10. john adamson

    did the time between the accident and the surgery have anything to do with not being able to reattach the second tendon?

  11. jim sully

    Lots of fiber in yer diet, gettin back to regular will improve comfort greatly….nothin more to add other than.
    Patience patient,lots of patience…

  12. Clay Moseley

    Dang, dude. Hang in there. I hate headaches, so I know what you’re talking about there. I think you’re right about the pessimistic view on your recovery. With your good health, you’ll likely see a 50% accelerated rate on everything they say in terms of recovery time. That has always been my experience with these types of medical things where they lump you into the statistics of the general population. Your body has been trained to recover much faster than the average human (and you likely had the propensity in the first place), so things move a little quicker.

    I’m sure you are getting no end of advice and know more than your fair share of these things, but a couple of things you can do, Steve, is make a few additions to your regular diet. As I’ve also started to get into the “advanced age” athlete category, I’ve had to deal with some old injury-induced lower back issues (damn that early Alpine skiing career…). I’ve gotten on a religious routine of making “bone and cartilage” broths with herbs and greens, and maybe some organic cider vinegar to break the collagen and bone down faster; consuming (don’t judge me…) fermented cod liver oil with the pastured butter oil mixed in — it’s gross, but holy cow, it has helped my recovery and immune function; and finally, on the advice of a PT, taking a LOT of turmeric, which is a great anti-inflammatory without having to take NSAID chemicals. I noticed that you cut out the gluten for a while, which does help with inflammation. Just a couple of weeks of being gluten-free helps with bringing down inflammation.

    I don’t know if a lot of it is psychosomatic, but I don’t really think about it much at all and have noticed that I am still doing quite well, despite the issues. It seems that I’m keeping the injuries, or really the degradation from the injuries, to a minimum and am still able to function at a level that I’m pleased with.

    Go easy with the recovery and I’ll bet you get back to a high level in a year. Your body can adapt to not having that other tendon attached. Find a good set of exercises that helps to balance those weak spots out. I read this article by the great American xc skier, Ian Harvey, particularly helpful:

    I’ve improved my recoveries from injuries by just balancing things out and not worrying about exercising for performance.

    Anyway, best of luck with your recovery. AWESOME job at cross nats and worlds!!! Pretty cool that you’re still rockin’ it after all these years. You, Ned and Kent Bostick should all get together on a team with some of the other old-school former pro masters and ask for entry into the Tour de France.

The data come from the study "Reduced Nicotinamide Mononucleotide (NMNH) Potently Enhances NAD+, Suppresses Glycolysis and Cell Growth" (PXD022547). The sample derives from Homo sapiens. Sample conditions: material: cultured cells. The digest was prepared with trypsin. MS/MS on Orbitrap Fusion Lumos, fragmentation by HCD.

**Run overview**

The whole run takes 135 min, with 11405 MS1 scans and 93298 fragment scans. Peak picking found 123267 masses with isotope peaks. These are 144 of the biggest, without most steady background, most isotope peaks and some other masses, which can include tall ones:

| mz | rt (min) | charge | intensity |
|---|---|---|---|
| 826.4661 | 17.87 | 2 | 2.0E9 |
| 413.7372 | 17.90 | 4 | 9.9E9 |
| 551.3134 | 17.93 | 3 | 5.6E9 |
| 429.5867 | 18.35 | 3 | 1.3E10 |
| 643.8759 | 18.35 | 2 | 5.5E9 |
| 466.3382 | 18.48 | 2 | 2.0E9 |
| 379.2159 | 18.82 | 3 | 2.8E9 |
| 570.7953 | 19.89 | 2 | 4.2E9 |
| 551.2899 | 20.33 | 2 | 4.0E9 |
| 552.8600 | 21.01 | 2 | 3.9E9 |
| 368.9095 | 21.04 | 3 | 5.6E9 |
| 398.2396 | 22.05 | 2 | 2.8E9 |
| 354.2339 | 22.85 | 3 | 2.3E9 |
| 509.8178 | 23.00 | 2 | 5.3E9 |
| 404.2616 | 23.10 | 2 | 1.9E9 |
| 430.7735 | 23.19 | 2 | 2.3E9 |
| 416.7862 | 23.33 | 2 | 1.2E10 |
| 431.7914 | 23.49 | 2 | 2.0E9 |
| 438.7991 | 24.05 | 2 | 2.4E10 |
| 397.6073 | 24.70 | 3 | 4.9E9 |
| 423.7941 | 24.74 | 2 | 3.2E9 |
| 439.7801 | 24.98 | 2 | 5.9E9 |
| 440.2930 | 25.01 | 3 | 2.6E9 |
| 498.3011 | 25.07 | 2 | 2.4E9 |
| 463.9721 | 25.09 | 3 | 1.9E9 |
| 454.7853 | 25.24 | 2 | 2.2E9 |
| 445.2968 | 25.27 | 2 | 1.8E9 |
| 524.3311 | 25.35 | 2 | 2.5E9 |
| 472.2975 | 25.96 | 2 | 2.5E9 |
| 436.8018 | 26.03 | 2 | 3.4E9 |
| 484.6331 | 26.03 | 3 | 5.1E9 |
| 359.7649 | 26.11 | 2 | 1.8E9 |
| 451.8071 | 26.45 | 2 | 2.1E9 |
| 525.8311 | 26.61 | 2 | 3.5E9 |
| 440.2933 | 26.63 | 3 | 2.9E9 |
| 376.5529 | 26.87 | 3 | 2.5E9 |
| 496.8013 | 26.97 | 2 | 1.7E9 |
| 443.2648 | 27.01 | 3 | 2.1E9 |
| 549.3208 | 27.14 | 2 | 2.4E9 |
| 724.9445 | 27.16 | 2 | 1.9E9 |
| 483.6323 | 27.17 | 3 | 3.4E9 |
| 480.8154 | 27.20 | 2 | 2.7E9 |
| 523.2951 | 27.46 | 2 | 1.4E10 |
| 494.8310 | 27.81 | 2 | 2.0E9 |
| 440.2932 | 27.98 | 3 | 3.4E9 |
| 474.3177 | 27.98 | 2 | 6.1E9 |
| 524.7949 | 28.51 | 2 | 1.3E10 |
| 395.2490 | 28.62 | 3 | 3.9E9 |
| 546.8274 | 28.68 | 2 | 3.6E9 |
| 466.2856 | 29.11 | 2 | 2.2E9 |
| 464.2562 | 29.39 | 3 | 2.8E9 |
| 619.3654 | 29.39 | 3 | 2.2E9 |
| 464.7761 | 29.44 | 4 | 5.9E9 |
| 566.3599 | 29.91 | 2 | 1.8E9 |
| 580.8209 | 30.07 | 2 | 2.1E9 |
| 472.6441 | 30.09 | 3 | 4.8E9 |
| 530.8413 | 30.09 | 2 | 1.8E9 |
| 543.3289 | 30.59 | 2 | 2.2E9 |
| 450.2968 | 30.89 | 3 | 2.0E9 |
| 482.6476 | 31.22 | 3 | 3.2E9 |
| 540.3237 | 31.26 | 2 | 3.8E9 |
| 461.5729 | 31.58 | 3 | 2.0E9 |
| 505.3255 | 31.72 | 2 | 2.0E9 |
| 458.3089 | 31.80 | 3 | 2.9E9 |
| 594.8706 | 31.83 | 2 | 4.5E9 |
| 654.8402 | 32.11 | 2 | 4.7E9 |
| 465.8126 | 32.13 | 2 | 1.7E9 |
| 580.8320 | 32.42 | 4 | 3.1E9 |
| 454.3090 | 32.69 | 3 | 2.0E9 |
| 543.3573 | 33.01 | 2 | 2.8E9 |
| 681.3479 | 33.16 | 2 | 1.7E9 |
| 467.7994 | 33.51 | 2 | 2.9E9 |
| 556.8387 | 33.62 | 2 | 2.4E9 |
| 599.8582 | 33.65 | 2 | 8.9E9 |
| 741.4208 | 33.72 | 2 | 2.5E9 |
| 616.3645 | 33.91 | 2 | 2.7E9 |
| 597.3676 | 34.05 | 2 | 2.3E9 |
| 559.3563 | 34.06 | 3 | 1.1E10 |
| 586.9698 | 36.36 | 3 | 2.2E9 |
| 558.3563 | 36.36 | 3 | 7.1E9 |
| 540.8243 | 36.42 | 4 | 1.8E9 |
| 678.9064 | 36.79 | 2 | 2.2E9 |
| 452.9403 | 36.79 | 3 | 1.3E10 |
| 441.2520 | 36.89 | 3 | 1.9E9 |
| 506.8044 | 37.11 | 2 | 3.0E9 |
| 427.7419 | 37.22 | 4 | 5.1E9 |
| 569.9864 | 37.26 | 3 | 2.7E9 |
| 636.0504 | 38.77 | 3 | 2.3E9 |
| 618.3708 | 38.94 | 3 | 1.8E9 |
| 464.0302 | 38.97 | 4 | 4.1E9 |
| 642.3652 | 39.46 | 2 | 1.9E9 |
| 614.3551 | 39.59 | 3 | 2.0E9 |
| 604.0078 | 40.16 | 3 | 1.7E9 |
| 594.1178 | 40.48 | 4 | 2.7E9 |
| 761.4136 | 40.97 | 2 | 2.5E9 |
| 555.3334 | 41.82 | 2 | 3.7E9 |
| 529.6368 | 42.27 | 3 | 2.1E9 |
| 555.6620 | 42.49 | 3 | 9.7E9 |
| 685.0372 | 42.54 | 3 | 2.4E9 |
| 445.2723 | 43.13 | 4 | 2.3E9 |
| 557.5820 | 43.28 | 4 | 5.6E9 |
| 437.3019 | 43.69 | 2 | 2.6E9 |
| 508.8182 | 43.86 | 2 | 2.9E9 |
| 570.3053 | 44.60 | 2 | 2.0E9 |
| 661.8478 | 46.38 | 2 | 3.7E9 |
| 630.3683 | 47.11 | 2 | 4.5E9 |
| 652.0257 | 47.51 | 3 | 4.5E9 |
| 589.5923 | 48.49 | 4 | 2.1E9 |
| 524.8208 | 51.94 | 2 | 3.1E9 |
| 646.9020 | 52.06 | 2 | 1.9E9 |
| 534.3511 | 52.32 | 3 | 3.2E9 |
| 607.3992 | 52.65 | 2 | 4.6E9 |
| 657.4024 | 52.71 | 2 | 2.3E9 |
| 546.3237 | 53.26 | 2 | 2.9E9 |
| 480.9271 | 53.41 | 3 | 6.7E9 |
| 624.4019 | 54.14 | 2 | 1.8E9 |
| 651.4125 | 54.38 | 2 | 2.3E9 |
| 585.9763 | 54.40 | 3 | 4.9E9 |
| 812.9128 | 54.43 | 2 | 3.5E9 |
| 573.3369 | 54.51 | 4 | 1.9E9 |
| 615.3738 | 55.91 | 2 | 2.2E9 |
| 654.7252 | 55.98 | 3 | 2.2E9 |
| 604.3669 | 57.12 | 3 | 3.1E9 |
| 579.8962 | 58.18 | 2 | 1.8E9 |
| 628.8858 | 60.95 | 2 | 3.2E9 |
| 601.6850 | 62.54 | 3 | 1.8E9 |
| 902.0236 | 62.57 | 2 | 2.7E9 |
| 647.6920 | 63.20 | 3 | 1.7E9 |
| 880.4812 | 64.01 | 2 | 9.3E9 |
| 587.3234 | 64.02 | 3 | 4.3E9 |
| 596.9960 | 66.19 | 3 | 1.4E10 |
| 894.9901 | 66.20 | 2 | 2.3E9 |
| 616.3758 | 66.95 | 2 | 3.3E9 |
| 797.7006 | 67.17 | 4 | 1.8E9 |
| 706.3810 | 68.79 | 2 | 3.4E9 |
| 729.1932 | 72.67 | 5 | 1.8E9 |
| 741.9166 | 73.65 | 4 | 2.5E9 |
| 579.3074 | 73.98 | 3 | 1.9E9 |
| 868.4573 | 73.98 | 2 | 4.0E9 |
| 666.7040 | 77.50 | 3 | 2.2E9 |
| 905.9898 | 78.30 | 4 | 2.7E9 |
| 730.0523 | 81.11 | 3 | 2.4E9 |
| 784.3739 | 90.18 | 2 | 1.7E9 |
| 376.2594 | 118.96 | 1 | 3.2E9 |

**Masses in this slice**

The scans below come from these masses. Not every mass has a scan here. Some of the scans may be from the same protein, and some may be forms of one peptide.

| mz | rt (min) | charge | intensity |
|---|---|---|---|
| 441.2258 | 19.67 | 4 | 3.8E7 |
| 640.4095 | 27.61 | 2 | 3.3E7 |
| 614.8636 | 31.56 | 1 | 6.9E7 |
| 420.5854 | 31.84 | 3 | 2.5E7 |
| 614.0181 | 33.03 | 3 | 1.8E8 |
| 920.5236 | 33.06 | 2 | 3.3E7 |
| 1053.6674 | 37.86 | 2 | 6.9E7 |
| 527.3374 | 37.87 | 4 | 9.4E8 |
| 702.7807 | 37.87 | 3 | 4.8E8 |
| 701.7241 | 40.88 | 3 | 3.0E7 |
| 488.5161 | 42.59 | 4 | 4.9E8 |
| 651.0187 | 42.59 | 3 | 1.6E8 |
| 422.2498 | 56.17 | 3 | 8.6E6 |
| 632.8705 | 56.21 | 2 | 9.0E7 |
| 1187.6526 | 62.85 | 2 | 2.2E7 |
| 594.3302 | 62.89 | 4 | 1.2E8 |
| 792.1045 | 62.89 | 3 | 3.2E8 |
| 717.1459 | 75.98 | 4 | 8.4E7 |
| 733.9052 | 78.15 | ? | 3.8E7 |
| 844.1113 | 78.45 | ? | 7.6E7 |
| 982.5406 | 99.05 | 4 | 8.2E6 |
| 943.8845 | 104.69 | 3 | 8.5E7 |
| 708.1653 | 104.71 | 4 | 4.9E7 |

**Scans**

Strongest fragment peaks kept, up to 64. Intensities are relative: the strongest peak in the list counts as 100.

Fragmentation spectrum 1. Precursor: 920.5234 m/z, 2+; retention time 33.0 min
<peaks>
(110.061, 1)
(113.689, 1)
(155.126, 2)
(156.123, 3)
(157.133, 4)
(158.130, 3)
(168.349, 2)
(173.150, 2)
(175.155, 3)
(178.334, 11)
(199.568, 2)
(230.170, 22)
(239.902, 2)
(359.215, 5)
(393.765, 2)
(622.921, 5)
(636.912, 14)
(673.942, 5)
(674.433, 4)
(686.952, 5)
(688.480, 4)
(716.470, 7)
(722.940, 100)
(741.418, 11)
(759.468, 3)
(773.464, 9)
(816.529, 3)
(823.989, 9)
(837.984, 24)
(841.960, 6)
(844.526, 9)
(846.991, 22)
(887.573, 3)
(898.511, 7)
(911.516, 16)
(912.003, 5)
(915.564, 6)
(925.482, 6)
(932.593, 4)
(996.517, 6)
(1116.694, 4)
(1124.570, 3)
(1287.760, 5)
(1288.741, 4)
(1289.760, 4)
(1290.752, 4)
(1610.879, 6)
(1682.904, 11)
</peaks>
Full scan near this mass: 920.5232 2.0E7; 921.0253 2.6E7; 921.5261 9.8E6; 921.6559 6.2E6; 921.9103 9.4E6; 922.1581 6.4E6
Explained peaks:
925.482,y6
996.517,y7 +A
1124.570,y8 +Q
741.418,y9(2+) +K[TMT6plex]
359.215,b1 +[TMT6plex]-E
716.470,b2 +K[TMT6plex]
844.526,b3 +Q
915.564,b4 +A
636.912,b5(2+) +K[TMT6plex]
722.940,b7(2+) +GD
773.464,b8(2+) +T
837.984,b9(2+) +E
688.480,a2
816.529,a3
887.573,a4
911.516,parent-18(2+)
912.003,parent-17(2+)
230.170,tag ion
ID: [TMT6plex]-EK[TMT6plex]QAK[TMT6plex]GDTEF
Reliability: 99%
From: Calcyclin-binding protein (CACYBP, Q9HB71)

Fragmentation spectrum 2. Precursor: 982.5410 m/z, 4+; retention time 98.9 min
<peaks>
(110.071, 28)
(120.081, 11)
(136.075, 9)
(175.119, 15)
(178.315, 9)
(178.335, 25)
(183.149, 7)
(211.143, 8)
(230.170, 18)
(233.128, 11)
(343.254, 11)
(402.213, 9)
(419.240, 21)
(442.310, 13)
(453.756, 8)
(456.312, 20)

13. Kevin Lyons

    my wife’s shoulder surgery was similar and she also was told to not move the arm for 6 weeks. eventually she got it moving and has no pain now, can do most things she did before. I did the physical therapy for her, which was just moving the arm in different directions gently.
    it will heal just take time.

  14. channel_zero

    Don’t be a hero about the pain. Keep yourself comfortable taking pain killers that don’t mess with you too much. IMHO, the pain killers helped me recover from surgery and many weeks of immobility for a different injury.

    You’re not dead or never riding a bike again, so it’s going to be okay. It’s an opportunity to do other stuff. Really.

  15. Cat5superstar

    Ran across the site, good stuff on here. My first real MTB race was at Tsali 10 or 12 years ago. Ran into you on the pre-ride and while Im sure I was holding you up you were super nice and offered some advise on this rutted downhill I was staring at. Been a fan ever since.
    Best of luck with the shoulder, healing vibes sent your way.

  16. old and slow

    I didn’t have the nerve to submit my protein powder laced Jello until you brought up your “bone and cartilage broths” but that mix sure worked for me last spring. Today I’m convinced that I would have ridden about 3000 miles less last year without this dietary sleight of hand and somehow my bone density went from alarming (70 percent of normal) back up to normal as well.

    My dad retired from a Fortune 500 job where he had dozens of people reporting to him and went straight from the retirement party to a double knee replacement. Then flat on his back recuperating through an upstate New York winter in an empty house while my mom was still working full time.

    He said that he would never schedule things like that again, given the chance. Sometimes the emotional aspect of post-surgery is the hardest to deal with.

    He’s still around and they were talking about replacing one of the replacements a few years back which just goes to show that’s always better to get as much use as you can out of the OEM fittings that God gave you.

  17. H Luce

    Well, you could probably write a book about cycling – half autobiography/your experiences at races, half technique and how you do race strategy and suchlike, setting up bikes, etc, for road, cyclocross, mountain biking, and the like. You could probably get out a first draft in six weeks. Make up a general outline (these are your chapters), and then go into detail in the parts of the outline to flesh it out (sections in a chapter), then write the content for each section. You’ve probably got enough pics to illustrate it… then check this out: That should keep you in one place for a while and you won’t go stir crazy. And if you can do weblog posts, you can write a book.

  18. Lou D

    Steve – best wishes for a speedy recovery. Just a small FYI – when your surgeon came in and wrote his initials on your soon-to-be operated shoulder, he was following mandated national standards of care – a very good thing implemented in the last decade to prevent wrong-site surgery. This should reassure you regarding his care, not raise questions about his common sense. Despite how sophisticated modern surgery has become from a scientific and technical perspective, many serious complications come from simple errors such as this. Kind of like forgetting to tighten the lug nuts on a Formula 1 car. One of the events which brought this standard into practice was a SERIES of operations on the wrong side, including the brain, in a prestigious Ivy League university hospital. Anyway, shoulder rehab is a long process and a hard one to rush, but you will do very well. Athletes always do. Feel better.